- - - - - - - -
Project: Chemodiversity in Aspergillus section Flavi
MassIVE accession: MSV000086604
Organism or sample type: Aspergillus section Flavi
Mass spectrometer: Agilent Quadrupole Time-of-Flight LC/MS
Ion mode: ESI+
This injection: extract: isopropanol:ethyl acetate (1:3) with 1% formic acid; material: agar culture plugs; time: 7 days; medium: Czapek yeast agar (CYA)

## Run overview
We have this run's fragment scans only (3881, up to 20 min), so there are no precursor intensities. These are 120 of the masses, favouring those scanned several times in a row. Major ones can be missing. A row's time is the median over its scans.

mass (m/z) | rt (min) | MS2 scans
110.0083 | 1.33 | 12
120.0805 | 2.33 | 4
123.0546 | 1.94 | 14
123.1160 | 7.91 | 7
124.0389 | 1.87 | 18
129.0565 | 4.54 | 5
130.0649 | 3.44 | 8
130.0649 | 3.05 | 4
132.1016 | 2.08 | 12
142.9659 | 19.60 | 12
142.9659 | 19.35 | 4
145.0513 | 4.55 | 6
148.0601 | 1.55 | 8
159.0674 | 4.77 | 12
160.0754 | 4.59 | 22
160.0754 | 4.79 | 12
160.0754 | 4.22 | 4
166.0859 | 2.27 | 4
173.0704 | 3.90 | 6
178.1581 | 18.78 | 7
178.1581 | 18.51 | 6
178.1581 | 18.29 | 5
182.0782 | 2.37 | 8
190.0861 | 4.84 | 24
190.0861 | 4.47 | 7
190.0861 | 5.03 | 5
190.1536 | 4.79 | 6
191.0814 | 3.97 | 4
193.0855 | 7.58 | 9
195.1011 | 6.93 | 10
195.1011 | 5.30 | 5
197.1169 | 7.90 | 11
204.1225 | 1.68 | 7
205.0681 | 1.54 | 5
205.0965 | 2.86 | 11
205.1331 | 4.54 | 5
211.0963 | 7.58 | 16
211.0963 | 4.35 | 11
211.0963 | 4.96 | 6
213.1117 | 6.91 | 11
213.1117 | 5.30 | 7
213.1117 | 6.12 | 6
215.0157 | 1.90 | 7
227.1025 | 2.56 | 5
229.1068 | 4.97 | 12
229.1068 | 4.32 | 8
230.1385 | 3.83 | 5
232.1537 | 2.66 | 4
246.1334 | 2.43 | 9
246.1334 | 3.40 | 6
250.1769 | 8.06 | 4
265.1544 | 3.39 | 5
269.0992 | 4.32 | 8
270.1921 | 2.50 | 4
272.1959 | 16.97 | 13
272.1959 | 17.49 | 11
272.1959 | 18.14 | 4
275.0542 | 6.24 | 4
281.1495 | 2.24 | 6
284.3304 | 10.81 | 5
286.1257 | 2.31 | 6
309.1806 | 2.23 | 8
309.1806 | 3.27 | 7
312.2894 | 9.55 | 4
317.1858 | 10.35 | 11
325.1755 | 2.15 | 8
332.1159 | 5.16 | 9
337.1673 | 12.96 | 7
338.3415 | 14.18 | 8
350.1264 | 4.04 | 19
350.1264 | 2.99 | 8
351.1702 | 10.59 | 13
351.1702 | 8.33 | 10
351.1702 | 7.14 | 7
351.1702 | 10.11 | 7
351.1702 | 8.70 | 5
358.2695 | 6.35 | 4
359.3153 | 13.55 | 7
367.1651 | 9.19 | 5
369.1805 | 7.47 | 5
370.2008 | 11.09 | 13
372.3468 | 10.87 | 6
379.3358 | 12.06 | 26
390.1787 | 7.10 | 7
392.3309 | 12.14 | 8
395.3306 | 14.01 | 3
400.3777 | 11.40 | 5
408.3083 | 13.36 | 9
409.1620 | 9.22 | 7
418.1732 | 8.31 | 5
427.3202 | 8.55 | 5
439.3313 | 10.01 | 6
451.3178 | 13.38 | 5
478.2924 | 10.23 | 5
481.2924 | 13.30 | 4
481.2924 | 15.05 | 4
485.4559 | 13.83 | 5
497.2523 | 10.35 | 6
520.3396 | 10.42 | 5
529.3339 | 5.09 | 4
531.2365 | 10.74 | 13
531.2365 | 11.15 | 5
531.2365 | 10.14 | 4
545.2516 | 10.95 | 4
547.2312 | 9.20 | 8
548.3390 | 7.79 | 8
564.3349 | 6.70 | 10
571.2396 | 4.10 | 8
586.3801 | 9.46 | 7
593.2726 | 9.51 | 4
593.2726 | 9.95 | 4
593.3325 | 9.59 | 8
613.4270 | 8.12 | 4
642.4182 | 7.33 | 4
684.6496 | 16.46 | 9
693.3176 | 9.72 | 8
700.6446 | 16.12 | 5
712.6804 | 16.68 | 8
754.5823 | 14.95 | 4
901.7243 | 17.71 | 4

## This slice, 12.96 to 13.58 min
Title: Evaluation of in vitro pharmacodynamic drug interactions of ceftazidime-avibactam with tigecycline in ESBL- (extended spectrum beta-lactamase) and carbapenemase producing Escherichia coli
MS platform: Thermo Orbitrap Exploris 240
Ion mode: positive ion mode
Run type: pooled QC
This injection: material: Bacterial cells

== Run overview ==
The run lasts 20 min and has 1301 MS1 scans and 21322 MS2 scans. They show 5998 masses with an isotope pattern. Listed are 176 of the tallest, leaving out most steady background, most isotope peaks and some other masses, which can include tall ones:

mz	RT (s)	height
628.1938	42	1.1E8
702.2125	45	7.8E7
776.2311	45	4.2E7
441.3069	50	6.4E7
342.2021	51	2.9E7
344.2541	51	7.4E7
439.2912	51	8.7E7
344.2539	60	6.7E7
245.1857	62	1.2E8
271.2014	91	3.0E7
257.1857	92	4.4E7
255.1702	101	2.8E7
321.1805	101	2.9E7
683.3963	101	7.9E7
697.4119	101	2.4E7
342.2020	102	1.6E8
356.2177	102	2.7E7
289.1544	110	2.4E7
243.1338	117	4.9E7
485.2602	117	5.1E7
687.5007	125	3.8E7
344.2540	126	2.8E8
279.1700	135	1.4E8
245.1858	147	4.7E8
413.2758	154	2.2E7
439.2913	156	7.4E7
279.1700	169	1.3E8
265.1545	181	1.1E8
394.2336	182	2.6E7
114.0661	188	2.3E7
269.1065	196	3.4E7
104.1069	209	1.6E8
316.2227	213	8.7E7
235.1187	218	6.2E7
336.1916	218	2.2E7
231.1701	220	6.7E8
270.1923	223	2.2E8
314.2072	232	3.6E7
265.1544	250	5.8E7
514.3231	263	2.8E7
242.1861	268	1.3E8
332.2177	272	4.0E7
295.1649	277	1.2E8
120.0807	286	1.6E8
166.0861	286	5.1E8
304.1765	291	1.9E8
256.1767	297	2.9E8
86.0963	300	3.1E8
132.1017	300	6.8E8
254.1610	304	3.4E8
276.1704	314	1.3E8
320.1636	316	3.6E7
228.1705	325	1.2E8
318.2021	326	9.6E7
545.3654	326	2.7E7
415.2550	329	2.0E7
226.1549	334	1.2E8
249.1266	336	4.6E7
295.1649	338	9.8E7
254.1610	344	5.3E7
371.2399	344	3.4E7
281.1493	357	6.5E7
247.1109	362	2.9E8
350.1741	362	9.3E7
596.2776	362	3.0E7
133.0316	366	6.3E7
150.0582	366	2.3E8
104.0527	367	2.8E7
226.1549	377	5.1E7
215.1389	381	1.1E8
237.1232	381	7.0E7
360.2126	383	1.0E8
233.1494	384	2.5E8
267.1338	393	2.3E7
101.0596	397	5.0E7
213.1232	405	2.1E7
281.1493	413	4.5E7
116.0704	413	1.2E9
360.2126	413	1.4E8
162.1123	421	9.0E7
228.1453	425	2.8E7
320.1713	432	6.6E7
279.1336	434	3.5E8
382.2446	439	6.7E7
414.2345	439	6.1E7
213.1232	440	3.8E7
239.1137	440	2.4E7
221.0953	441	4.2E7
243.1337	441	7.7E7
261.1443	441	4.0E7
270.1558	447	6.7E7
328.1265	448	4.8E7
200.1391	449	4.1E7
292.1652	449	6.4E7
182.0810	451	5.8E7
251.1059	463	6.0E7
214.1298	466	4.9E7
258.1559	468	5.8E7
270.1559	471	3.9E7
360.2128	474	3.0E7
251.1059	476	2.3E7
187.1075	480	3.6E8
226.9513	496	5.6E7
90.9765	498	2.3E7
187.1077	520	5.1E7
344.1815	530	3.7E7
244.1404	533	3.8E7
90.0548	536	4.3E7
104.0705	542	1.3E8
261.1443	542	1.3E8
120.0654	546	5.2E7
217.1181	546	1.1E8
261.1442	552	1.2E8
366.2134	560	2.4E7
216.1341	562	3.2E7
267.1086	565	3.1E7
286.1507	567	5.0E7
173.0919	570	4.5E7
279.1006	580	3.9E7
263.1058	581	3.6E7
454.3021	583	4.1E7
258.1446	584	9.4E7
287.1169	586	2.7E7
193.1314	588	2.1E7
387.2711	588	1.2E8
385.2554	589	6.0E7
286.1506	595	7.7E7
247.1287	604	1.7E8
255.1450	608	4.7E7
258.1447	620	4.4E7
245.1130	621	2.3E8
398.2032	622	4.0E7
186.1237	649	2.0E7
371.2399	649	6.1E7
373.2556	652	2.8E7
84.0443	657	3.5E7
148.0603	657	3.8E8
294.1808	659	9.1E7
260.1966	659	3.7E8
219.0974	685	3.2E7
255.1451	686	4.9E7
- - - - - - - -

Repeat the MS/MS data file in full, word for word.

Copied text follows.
Project: Chemodiversity in Aspergillus section Flavi
MassIVE accession: MSV000086604
Organism or sample type: Aspergillus section Flavi
Mass spectrometer: Agilent Quadrupole Time-of-Flight LC/MS
Ion mode: ESI+
This injection: extract: isopropanol:ethyl acetate (1:3) with 1% formic acid; material: agar culture plugs; time: 7 days; medium: Czapek yeast agar (CYA)

## Run overview
We have this run's fragment scans only (3881, up to 20 min), so there are no precursor intensities. These are 120 of the masses, favouring those scanned several times in a row. Major ones can be missing. A row's time is the median over its scans.

mass (m/z) | rt (min) | MS2 scans
110.0083 | 1.33 | 12
120.0805 | 2.33 | 4
123.0546 | 1.94 | 14
123.1160 | 7.91 | 7
124.0389 | 1.87 | 18
129.0565 | 4.54 | 5
130.0649 | 3.44 | 8
130.0649 | 3.05 | 4
132.1016 | 2.08 | 12
142.9659 | 19.60 | 12
142.9659 | 19.35 | 4
145.0513 | 4.55 | 6
148.0601 | 1.55 | 8
159.0674 | 4.77 | 12
160.0754 | 4.59 | 22
160.0754 | 4.79 | 12
160.0754 | 4.22 | 4
166.0859 | 2.27 | 4
173.0704 | 3.90 | 6
178.1581 | 18.78 | 7
178.1581 | 18.51 | 6
178.1581 | 18.29 | 5
182.0782 | 2.37 | 8
190.0861 | 4.84 | 24
190.0861 | 4.47 | 7
190.0861 | 5.03 | 5
190.1536 | 4.79 | 6
191.0814 | 3.97 | 4
193.0855 | 7.58 | 9
195.1011 | 6.93 | 10
195.1011 | 5.30 | 5
197.1169 | 7.90 | 11
204.1225 | 1.68 | 7
205.0681 | 1.54 | 5
205.0965 | 2.86 | 11
205.1331 | 4.54 | 5
211.0963 | 7.58 | 16
211.0963 | 4.35 | 11
211.0963 | 4.96 | 6
213.1117 | 6.91 | 11
213.1117 | 5.30 | 7
213.1117 | 6.12 | 6
215.0157 | 1.90 | 7
227.1025 | 2.56 | 5
229.1068 | 4.97 | 12
229.1068 | 4.32 | 8
230.1385 | 3.83 | 5
232.1537 | 2.66 | 4
246.1334 | 2.43 | 9
246.1334 | 3.40 | 6
250.1769 | 8.06 | 4
265.1544 | 3.39 | 5
269.0992 | 4.32 | 8
270.1921 | 2.50 | 4
272.1959 | 16.97 | 13
272.1959 | 17.49 | 11
272.1959 | 18.14 | 4
275.0542 | 6.24 | 4
281.1495 | 2.24 | 6
284.3304 | 10.81 | 5
286.1257 | 2.31 | 6
309.1806 | 2.23 | 8
309.1806 | 3.27 | 7
312.2894 | 9.55 | 4
317.1858 | 10.35 | 11
325.1755 | 2.15 | 8
332.1159 | 5.16 | 9
337.1673 | 12.96 | 7
338.3415 | 14.18 | 8
350.1264 | 4.04 | 19
350.1264 | 2.99 | 8
351.1702 | 10.59 | 13
351.1702 | 8.33 | 10
351.1702 | 7.14 | 7
351.1702 | 10.11 | 7
351.1702 | 8.70 | 5
358.2695 | 6.35 | 4
359.3153 | 13.55 | 7
367.1651 | 9.19 | 5
369.1805 | 7.47 | 5
370.2008 | 11.09 | 13
372.3468 | 10.87 | 6
379.3358 | 12.06 | 26
390.1787 | 7.10 | 7
392.3309 | 12.14 | 8
395.3306 | 14.01 | 3
400.3777 | 11.40 | 5
408.3083 | 13.36 | 9
409.1620 | 9.22 | 7
418.1732 | 8.31 | 5
427.3202 | 8.55 | 5
439.3313 | 10.01 | 6
451.3178 | 13.38 | 5
478.2924 | 10.23 | 5
481.2924 | 13.30 | 4
481.2924 | 15.05 | 4
485.4559 | 13.83 | 5
497.2523 | 10.35 | 6
520.3396 | 10.42 | 5
529.3339 | 5.09 | 4
531.2365 | 10.74 | 13
531.2365 | 11.15 | 5
531.2365 | 10.14 | 4
545.2516 | 10.95 | 4
547.2312 | 9.20 | 8
548.3390 | 7.79 | 8
564.3349 | 6.70 | 10
571.2396 | 4.10 | 8
586.3801 | 9.46 | 7
593.2726 | 9.51 | 4
593.2726 | 9.95 | 4
593.3325 | 9.59 | 8
613.4270 | 8.12 | 4
642.4182 | 7.33 | 4
684.6496 | 16.46 | 9
693.3176 | 9.72 | 8
700.6446 | 16.12 | 5
712.6804 | 16.68 | 8
754.5823 | 14.95 | 4
901.7243 | 17.71 | 4

## This slice, 12.96 to 13.58 min
Title: Evaluation of in vitro pharmacodynamic drug interactions of ceftazidime-avibactam with tigecycline in ESBL- (extended spectrum beta-lactamase) and carbapenemase producing Escherichia coli
MS platform: Thermo Orbitrap Exploris 240
Ion mode: positive ion mode
Run type: pooled QC
This injection: material: Bacterial cells

== Run overview ==
The run lasts 20 min and has 1301 MS1 scans and 21322 MS2 scans. They show 5998 masses with an isotope pattern. Listed are 176 of the tallest, leaving out most steady background, most isotope peaks and some other masses, which can include tall ones:

mz	RT (s)	height
628.1938	42	1.1E8
702.2125	45	7.8E7
776.2311	45	4.2E7
441.3069	50	6.4E7
342.2021	51	2.9E7
344.2541	51	7.4E7
439.2912	51	8.7E7
344.2539	60	6.7E7
245.1857	62	1.2E8
271.2014	91	3.0E7
257.1857	92	4.4E7
255.1702	101	2.8E7
321.1805	101	2.9E7
683.3963	101	7.9E7
697.4119	101	2.4E7
342.2020	102	1.6E8
356.2177	102	2.7E7
289.1544	110	2.4E7
243.1338	117	4.9E7
485.2602	117	5.1E7
687.5007	125	3.8E7
344.2540	126	2.8E8
279.1700	135	1.4E8
245.1858	147	4.7E8
413.2758	154	2.2E7
439.2913	156	7.4E7
279.1700	169	1.3E8
265.1545	181	1.1E8
394.2336	182	2.6E7
114.0661	188	2.3E7
269.1065	196	3.4E7
104.1069	209	1.6E8
316.2227	213	8.7E7
235.1187	218	6.2E7
336.1916	218	2.2E7
231.1701	220	6.7E8
270.1923	223	2.2E8
314.2072	232	3.6E7
265.1544	250	5.8E7
514.3231	263	2.8E7
242.1861	268	1.3E8
332.2177	272	4.0E7
295.1649	277	1.2E8
120.0807	286	1.6E8
166.0861	286	5.1E8
304.1765	291	1.9E8
256.1767	297	2.9E8
86.0963	300	3.1E8
132.1017	300	6.8E8
254.1610	304	3.4E8
276.1704	314	1.3E8
320.1636	316	3.6E7
228.1705	325	1.2E8
318.2021	326	9.6E7
545.3654	326	2.7E7
415.2550	329	2.0E7
226.1549	334	1.2E8
249.1266	336	4.6E7
295.1649	338	9.8E7
254.1610	344	5.3E7
371.2399	344	3.4E7
281.1493	357	6.5E7
247.1109	362	2.9E8
350.1741	362	9.3E7
596.2776	362	3.0E7
133.0316	366	6.3E7
150.0582	366	2.3E8
104.0527	367	2.8E7
226.1549	377	5.1E7
215.1389	381	1.1E8
237.1232	381	7.0E7
360.2126	383	1.0E8
233.1494	384	2.5E8
267.1338	393	2.3E7
101.0596	397	5.0E7
213.1232	405	2.1E7
281.1493	413	4.5E7
116.0704	413	1.2E9
360.2126	413	1.4E8
162.1123	421	9.0E7
228.1453	425	2.8E7
320.1713	432	6.6E7
279.1336	434	3.5E8
382.2446	439	6.7E7
414.2345	439	6.1E7
213.1232	440	3.8E7
239.1137	440	2.4E7
221.0953	441	4.2E7
243.1337	441	7.7E7
261.1443	441	4.0E7
270.1558	447	6.7E7
328.1265	448	4.8E7
200.1391	449	4.1E7
292.1652	449	6.4E7
182.0810	451	5.8E7
251.1059	463	6.0E7
214.1298	466	4.9E7
258.1559	468	5.8E7
270.1559	471	3.9E7
360.2128	474	3.0E7
251.1059	476	2.3E7
187.1075	480	3.6E8
226.9513	496	5.6E7
90.9765	498	2.3E7
187.1077	520	5.1E7
344.1815	530	3.7E7
244.1404	533	3.8E7
90.0548	536	4.3E7
104.0705	542	1.3E8
261.1443	542	1.3E8
120.0654	546	5.2E7
217.1181	546	1.1E8
261.1442	552	1.2E8
366.2134	560	2.4E7
216.1341	562	3.2E7
267.1086	565	3.1E7
286.1507	567	5.0E7
173.0919	570	4.5E7
279.1006	580	3.9E7
263.1058	581	3.6E7
454.3021	583	4.1E7
258.1446	584	9.4E7
287.1169	586	2.7E7
193.1314	588	2.1E7
387.2711	588	1.2E8
385.2554	589	6.0E7
286.1506	595	7.7E7
247.1287	604	1.7E8
255.1450	608	4.7E7
258.1447	620	4.4E7
245.1130	621	2.3E8
398.2032	622	4.0E7
186.1237	649	2.0E7
371.2399	649	6.1E7
373.2556	652	2.8E7
84.0443	657	3.5E7
148.0603	657	3.8E8
294.1808	659	9.1E7
260.1966	659	3.7E8
219.0974	685	3.2E7
255.1451	686	4.9E7